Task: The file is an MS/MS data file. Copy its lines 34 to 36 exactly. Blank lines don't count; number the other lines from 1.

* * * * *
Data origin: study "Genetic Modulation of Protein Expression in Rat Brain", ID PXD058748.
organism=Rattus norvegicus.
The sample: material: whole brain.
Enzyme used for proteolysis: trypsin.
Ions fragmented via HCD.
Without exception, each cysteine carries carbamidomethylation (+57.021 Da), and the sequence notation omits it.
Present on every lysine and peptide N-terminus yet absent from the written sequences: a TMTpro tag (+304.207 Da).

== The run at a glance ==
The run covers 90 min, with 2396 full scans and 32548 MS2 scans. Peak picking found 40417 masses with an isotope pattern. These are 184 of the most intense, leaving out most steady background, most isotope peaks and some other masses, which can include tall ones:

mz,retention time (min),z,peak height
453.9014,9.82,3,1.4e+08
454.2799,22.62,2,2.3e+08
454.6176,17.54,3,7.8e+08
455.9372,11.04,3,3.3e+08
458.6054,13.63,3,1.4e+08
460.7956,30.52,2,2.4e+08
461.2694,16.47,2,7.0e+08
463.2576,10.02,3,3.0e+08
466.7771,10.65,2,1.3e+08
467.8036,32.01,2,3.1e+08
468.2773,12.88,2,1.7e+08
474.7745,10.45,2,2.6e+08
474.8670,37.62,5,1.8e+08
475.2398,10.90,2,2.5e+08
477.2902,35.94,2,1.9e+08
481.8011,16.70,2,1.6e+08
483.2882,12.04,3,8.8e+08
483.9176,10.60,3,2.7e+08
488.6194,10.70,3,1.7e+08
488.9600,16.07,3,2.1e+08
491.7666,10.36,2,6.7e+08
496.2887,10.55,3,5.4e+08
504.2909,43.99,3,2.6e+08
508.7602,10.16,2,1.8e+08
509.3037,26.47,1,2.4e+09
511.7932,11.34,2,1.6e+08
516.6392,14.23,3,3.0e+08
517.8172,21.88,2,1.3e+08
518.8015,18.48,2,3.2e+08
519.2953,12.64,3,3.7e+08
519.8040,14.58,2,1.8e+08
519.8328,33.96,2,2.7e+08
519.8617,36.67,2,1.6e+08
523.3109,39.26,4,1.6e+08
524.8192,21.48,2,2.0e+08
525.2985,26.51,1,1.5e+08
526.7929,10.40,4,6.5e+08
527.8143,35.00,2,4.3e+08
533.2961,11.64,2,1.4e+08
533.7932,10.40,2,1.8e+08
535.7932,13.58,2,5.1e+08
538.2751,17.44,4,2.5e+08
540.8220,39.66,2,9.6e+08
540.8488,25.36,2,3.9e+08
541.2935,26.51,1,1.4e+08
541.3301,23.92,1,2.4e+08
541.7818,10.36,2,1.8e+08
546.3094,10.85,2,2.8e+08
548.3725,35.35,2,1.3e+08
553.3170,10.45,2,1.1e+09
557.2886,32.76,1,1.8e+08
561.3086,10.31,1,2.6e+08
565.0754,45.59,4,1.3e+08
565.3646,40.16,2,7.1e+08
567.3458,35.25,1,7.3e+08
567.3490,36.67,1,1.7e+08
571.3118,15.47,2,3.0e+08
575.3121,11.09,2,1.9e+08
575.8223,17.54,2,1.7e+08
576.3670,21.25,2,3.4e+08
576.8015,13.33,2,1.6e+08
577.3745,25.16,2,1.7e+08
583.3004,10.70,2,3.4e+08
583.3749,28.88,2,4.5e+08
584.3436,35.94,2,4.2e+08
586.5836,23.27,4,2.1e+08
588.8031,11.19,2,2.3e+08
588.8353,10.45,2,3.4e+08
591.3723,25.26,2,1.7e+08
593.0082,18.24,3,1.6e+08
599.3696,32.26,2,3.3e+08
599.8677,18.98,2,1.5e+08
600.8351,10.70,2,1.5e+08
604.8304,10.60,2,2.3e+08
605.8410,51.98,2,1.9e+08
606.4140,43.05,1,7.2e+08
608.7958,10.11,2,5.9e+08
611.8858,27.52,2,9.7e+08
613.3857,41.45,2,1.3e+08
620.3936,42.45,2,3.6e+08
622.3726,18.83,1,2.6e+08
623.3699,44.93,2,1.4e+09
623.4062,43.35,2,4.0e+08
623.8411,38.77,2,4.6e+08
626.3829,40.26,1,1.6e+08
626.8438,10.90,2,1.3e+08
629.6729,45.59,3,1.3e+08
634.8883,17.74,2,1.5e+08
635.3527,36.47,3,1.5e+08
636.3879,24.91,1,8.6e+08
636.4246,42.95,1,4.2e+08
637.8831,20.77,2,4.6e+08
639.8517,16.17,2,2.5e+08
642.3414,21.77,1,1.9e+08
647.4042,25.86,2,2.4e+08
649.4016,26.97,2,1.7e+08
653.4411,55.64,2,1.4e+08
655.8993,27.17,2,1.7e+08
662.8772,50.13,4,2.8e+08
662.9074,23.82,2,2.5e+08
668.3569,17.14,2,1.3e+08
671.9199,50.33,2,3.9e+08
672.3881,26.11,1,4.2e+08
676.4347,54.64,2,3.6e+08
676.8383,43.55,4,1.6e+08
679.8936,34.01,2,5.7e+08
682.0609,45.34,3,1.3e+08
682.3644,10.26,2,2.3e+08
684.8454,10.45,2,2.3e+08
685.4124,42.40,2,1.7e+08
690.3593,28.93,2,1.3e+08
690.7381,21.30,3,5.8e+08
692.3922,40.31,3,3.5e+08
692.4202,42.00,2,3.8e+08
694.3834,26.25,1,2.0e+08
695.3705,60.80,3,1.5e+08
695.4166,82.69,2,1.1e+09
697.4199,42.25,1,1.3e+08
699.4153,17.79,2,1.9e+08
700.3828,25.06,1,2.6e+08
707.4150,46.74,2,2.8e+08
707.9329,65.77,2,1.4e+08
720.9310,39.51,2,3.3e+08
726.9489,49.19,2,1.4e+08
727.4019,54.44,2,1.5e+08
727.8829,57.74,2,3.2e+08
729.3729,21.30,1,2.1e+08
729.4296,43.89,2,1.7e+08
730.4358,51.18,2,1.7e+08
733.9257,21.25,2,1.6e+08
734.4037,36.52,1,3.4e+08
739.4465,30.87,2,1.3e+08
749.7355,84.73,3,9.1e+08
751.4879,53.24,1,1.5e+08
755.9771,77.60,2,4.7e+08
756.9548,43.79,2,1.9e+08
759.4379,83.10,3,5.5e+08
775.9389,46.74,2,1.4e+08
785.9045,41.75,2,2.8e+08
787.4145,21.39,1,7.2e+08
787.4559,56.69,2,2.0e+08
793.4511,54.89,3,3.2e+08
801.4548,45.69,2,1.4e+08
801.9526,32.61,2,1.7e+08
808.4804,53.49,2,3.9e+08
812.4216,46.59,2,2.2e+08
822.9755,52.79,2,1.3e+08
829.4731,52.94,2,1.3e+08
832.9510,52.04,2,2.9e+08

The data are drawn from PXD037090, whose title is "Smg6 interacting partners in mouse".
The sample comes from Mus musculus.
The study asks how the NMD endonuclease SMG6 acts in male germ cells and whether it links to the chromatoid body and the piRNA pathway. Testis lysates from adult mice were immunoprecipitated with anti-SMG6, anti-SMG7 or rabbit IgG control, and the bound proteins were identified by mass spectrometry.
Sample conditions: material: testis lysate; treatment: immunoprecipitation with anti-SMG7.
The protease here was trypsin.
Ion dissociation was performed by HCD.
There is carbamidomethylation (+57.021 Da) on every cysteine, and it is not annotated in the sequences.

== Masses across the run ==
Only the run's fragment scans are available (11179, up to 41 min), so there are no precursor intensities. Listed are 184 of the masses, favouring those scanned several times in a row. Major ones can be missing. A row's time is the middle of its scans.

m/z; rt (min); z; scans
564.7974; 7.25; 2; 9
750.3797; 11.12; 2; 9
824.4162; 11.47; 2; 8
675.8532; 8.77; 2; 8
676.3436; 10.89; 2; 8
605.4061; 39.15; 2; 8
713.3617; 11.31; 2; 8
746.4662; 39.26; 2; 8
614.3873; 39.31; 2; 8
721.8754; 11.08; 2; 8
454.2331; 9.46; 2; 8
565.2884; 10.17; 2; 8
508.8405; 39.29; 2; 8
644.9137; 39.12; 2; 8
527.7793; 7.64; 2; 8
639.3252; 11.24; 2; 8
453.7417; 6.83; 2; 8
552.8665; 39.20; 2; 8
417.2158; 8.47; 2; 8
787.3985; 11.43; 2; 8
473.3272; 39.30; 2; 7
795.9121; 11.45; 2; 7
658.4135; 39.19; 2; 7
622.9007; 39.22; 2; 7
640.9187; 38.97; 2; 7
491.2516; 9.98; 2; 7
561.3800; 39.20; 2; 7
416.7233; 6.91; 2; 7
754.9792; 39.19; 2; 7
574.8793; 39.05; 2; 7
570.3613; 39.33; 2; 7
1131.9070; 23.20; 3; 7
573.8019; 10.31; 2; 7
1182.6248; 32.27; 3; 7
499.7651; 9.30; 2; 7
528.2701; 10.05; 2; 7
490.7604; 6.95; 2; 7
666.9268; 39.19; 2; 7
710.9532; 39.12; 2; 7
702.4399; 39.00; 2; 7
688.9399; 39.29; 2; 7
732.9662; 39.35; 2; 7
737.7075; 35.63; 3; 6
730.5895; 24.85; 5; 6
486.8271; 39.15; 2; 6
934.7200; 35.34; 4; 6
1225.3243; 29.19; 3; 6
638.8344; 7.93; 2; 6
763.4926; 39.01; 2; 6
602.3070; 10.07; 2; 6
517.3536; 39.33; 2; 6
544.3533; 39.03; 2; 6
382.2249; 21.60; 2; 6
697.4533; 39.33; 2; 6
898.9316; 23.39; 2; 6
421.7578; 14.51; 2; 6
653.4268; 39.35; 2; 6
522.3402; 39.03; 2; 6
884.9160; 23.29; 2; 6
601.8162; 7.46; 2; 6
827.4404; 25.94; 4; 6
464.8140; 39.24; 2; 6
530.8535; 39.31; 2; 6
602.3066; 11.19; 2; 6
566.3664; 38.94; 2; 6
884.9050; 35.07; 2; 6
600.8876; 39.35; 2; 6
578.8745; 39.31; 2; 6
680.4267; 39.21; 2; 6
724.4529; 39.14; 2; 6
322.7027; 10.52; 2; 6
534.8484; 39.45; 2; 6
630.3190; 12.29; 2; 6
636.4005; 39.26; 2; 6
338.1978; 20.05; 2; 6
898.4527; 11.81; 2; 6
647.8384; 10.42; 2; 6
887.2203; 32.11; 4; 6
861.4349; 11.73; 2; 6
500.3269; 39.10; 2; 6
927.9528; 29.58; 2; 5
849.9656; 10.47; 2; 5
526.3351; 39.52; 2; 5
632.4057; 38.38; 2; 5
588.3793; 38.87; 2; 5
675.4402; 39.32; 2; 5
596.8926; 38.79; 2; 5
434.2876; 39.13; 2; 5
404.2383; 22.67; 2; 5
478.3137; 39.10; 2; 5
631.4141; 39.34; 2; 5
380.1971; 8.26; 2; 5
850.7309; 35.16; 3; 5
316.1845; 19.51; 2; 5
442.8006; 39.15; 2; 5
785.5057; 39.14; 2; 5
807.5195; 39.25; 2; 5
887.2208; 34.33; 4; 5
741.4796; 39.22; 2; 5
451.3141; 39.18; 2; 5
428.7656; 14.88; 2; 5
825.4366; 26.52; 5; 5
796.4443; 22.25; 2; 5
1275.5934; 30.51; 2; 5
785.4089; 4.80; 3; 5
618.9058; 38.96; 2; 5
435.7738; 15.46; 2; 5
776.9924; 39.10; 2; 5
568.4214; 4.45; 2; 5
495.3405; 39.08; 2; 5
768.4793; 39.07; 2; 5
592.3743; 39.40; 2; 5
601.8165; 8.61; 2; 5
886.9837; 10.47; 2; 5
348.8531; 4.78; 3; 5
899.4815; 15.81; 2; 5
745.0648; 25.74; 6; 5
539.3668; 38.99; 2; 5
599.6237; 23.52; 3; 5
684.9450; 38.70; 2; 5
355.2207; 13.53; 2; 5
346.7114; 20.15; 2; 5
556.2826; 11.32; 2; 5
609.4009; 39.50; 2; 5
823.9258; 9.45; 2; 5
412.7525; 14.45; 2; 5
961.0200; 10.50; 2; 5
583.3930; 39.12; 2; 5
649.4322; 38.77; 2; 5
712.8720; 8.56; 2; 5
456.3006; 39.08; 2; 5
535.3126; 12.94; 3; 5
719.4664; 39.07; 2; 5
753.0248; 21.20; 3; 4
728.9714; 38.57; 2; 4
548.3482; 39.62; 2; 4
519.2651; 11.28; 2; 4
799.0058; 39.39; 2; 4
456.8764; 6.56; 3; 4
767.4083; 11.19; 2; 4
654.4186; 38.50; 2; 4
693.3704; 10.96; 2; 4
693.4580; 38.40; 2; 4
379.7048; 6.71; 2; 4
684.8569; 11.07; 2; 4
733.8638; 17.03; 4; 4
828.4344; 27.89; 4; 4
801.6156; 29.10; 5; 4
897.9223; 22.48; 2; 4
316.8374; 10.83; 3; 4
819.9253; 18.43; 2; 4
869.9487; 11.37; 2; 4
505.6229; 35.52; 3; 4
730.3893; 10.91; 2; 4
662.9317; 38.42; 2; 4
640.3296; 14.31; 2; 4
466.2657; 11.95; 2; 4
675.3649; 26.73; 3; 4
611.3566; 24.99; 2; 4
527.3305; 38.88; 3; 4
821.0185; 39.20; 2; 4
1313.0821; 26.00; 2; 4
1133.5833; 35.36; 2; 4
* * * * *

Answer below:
508.7602,10.16,2,1.8e+08
509.3037,26.47,1,2.4e+09
511.7932,11.34,2,1.6e+08